According to a recent research, dehydration alters human brain shape and activity and even slackens task performance.
A Georgia Institute of Technology study suggests that when dehydration strikes, part of the brain can swell, neural signaling can intensify, and doing monotonous tasks can get harder. The researchers also found that even without dehydration, exertion and heat put a dent in test subjects' performance, but water loss made the dent about twice as deep.
"We wanted to tease out whether exercise and heat stress alone have an impact on your cognitive function and study the effect of dehydration on top of that," said Mindy Millard-Stafford, the study's principal investigator.
In the experiments, when participants exercised, sweated and drank water, fluid-filled spaces called ventricles in the center of their brains contracted. But with exertion plus dehydration, the ventricles did the opposite; they expanded.
Functional magnetic resonance imaging (fMRI) revealed the differences. Oddly, the ventricle expansion in dehydrated test subjects may not have had much to do with their deeper slumps in task performance. "The structural changes were remarkably consistent across individuals," said Millard-Stafford. "But performance differences in the tasks could not be explained by changes in the size of those brain areas."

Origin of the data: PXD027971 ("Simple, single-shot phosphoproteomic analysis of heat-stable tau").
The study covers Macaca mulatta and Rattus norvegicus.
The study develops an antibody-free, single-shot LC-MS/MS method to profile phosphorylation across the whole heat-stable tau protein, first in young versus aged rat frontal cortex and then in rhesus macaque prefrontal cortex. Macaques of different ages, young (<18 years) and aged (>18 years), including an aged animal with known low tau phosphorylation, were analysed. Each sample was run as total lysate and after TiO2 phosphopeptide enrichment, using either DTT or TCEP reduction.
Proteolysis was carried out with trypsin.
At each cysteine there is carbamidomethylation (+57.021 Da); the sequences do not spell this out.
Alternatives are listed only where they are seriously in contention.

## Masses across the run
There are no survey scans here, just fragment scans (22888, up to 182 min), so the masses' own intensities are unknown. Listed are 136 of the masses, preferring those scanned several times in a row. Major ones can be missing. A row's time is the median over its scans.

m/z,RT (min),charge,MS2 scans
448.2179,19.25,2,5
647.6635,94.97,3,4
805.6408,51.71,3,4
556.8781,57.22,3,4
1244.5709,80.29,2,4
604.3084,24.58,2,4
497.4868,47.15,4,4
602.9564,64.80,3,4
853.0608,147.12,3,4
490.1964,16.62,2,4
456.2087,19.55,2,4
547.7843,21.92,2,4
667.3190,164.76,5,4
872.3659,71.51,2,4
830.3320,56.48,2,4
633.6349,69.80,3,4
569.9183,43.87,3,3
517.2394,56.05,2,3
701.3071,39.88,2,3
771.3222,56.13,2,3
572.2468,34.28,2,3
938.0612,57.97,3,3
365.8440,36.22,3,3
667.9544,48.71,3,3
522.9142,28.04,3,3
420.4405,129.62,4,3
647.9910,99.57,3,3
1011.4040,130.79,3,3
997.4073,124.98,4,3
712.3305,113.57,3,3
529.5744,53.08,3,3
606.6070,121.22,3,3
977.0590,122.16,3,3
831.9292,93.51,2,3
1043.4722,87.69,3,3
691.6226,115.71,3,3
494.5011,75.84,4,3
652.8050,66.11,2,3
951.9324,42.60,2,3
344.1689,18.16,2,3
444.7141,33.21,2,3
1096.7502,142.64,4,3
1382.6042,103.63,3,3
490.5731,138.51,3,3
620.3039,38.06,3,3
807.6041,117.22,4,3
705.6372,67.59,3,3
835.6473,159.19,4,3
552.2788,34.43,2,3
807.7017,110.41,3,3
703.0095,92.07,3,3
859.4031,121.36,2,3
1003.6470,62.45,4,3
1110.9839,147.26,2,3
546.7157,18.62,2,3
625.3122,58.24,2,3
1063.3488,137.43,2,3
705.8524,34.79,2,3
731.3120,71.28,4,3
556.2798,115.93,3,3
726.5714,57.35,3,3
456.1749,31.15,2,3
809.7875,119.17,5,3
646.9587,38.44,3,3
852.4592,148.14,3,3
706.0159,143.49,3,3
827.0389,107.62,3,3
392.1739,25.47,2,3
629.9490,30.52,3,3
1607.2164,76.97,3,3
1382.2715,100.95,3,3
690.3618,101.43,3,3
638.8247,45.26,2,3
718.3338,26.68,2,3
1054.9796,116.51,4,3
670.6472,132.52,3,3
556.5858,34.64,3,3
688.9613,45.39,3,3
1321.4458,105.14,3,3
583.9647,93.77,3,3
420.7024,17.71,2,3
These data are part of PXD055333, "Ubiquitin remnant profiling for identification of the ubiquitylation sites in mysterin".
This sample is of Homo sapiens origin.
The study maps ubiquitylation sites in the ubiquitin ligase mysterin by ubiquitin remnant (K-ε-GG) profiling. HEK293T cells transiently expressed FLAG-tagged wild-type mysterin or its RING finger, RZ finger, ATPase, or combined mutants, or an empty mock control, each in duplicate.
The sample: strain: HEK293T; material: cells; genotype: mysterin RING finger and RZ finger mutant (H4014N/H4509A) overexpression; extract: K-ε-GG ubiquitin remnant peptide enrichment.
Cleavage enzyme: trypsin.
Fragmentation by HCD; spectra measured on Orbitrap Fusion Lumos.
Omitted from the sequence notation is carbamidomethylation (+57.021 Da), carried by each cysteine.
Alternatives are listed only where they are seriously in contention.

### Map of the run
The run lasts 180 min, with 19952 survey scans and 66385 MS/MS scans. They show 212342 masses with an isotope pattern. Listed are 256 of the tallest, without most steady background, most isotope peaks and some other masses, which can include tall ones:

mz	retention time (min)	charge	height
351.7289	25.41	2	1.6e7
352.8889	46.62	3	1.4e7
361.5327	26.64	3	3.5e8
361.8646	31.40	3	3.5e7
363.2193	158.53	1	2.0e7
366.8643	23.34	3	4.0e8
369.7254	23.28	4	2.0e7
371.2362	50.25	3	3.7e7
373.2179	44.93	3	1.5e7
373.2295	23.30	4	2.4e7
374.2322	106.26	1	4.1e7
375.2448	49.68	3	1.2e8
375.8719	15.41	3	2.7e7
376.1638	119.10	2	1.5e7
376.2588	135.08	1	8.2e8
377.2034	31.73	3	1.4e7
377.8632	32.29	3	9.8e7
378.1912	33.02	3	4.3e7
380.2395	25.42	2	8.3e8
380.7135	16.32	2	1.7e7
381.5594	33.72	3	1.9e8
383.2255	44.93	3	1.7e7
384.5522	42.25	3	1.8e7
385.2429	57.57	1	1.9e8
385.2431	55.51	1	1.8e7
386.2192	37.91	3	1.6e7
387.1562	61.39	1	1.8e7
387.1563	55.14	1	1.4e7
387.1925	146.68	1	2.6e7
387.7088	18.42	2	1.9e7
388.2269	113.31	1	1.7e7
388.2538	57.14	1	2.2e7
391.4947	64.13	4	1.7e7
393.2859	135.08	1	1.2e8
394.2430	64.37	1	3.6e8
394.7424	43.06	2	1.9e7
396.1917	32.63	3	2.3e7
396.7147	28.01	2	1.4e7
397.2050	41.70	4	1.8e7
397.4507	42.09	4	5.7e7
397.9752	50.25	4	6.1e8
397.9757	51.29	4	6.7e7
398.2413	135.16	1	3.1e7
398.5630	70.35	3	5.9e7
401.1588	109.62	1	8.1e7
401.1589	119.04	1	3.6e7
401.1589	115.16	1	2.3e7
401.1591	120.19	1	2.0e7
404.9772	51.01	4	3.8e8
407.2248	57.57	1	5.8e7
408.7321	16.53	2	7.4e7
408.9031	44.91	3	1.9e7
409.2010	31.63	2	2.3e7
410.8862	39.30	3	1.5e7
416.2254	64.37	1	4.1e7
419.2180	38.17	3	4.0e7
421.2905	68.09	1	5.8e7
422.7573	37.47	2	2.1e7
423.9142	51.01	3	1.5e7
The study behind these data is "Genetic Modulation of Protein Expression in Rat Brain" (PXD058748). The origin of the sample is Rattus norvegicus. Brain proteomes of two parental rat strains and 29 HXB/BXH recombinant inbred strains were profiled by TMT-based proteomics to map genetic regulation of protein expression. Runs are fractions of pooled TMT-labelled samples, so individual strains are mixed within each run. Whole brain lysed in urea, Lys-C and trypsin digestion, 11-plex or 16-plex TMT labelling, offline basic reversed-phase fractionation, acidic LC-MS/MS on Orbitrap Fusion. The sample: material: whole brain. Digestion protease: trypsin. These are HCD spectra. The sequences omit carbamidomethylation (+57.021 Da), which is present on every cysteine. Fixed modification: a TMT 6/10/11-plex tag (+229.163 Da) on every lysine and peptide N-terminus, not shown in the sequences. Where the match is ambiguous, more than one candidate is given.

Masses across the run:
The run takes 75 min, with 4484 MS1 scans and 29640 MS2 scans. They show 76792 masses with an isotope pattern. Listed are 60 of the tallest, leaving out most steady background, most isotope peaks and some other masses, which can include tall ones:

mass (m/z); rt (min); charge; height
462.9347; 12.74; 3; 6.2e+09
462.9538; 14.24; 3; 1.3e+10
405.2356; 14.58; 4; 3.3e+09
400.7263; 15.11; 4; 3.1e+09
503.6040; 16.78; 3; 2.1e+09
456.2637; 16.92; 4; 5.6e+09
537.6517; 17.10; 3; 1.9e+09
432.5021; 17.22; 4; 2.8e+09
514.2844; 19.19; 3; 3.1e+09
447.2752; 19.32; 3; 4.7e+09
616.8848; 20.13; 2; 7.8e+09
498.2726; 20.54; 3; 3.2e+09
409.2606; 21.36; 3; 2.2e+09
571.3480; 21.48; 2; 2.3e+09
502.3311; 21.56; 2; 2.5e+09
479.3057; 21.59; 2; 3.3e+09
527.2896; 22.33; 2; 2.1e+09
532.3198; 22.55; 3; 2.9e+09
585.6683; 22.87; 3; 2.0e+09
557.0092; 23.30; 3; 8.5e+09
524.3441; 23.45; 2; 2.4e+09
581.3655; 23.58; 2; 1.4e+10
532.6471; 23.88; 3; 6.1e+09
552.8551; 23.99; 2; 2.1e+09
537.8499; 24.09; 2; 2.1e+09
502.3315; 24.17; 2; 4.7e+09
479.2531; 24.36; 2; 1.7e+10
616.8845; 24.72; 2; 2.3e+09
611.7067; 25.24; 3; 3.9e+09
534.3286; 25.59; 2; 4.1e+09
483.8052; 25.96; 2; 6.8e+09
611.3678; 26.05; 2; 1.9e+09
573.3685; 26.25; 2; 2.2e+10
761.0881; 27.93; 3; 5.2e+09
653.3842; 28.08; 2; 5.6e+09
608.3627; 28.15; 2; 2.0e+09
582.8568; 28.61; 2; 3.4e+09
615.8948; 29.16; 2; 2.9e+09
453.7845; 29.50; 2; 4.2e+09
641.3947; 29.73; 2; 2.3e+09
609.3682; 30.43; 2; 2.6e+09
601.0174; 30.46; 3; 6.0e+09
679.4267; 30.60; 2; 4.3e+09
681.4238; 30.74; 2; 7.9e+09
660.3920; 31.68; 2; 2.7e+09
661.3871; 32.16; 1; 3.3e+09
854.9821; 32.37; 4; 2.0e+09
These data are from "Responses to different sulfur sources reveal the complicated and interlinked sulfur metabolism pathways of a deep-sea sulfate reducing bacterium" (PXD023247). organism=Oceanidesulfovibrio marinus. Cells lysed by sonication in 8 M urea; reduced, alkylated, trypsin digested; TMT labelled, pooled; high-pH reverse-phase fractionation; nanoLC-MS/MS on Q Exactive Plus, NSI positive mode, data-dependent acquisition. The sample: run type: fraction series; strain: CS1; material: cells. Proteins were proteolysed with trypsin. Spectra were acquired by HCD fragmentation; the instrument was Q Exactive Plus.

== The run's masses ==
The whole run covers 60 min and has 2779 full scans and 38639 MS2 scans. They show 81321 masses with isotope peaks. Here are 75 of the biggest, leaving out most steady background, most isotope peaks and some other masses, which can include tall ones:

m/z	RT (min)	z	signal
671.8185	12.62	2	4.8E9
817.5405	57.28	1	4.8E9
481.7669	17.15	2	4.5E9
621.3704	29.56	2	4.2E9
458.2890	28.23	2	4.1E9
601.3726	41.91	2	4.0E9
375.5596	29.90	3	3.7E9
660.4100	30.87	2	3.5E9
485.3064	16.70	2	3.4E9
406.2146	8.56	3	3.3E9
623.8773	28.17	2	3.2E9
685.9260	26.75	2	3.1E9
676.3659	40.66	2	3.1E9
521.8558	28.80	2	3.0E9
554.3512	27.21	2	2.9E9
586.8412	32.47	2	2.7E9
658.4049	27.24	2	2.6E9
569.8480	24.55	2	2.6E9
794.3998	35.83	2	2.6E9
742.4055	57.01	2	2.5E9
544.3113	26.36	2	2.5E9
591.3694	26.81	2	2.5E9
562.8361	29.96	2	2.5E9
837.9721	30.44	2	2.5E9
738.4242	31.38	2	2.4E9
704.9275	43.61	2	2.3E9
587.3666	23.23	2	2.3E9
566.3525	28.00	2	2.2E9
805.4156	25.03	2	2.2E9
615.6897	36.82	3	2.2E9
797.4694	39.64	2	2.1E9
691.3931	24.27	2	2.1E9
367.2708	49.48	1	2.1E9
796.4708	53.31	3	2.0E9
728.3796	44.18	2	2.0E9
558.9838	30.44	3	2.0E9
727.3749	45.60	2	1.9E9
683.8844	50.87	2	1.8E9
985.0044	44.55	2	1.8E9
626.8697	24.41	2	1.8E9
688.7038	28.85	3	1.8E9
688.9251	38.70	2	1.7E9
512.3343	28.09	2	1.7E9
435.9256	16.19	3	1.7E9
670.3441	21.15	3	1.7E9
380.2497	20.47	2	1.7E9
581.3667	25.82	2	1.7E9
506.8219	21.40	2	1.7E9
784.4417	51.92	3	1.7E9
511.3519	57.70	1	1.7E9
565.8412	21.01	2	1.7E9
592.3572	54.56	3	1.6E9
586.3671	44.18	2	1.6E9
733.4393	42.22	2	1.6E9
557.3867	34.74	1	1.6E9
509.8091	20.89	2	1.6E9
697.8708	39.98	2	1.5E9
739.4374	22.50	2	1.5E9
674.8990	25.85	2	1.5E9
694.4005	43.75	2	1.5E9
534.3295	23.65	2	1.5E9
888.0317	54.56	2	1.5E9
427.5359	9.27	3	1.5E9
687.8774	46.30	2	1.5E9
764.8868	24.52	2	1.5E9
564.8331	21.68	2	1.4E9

"The areas in the brain required for doing the task appeared to activate more intensely than before, and also, areas lit up that were not necessarily involved in completing the task," said the study's first author Matt Wittbrodt. "We think the latter may be in response to the physiological state: the body signaling, 'I'm dehydrated'."
The task the subjects completed was mindless and repetitive. For 20 straight minutes, they were expected to punch a button every time a yellow square appeared on a monitor. Sometimes, the square appeared in a regular pattern, and sometimes it appeared randomly. The task was dull for a reason.
"It helped us to avoid the cognitive complexity behind elaborate tasks and strip cognition down to simple motor output," Wittbrodt said. "It was designed to hit essential neural processing one would use to make straightforward, repetitive movements."
The study has been published in Physiological Reports.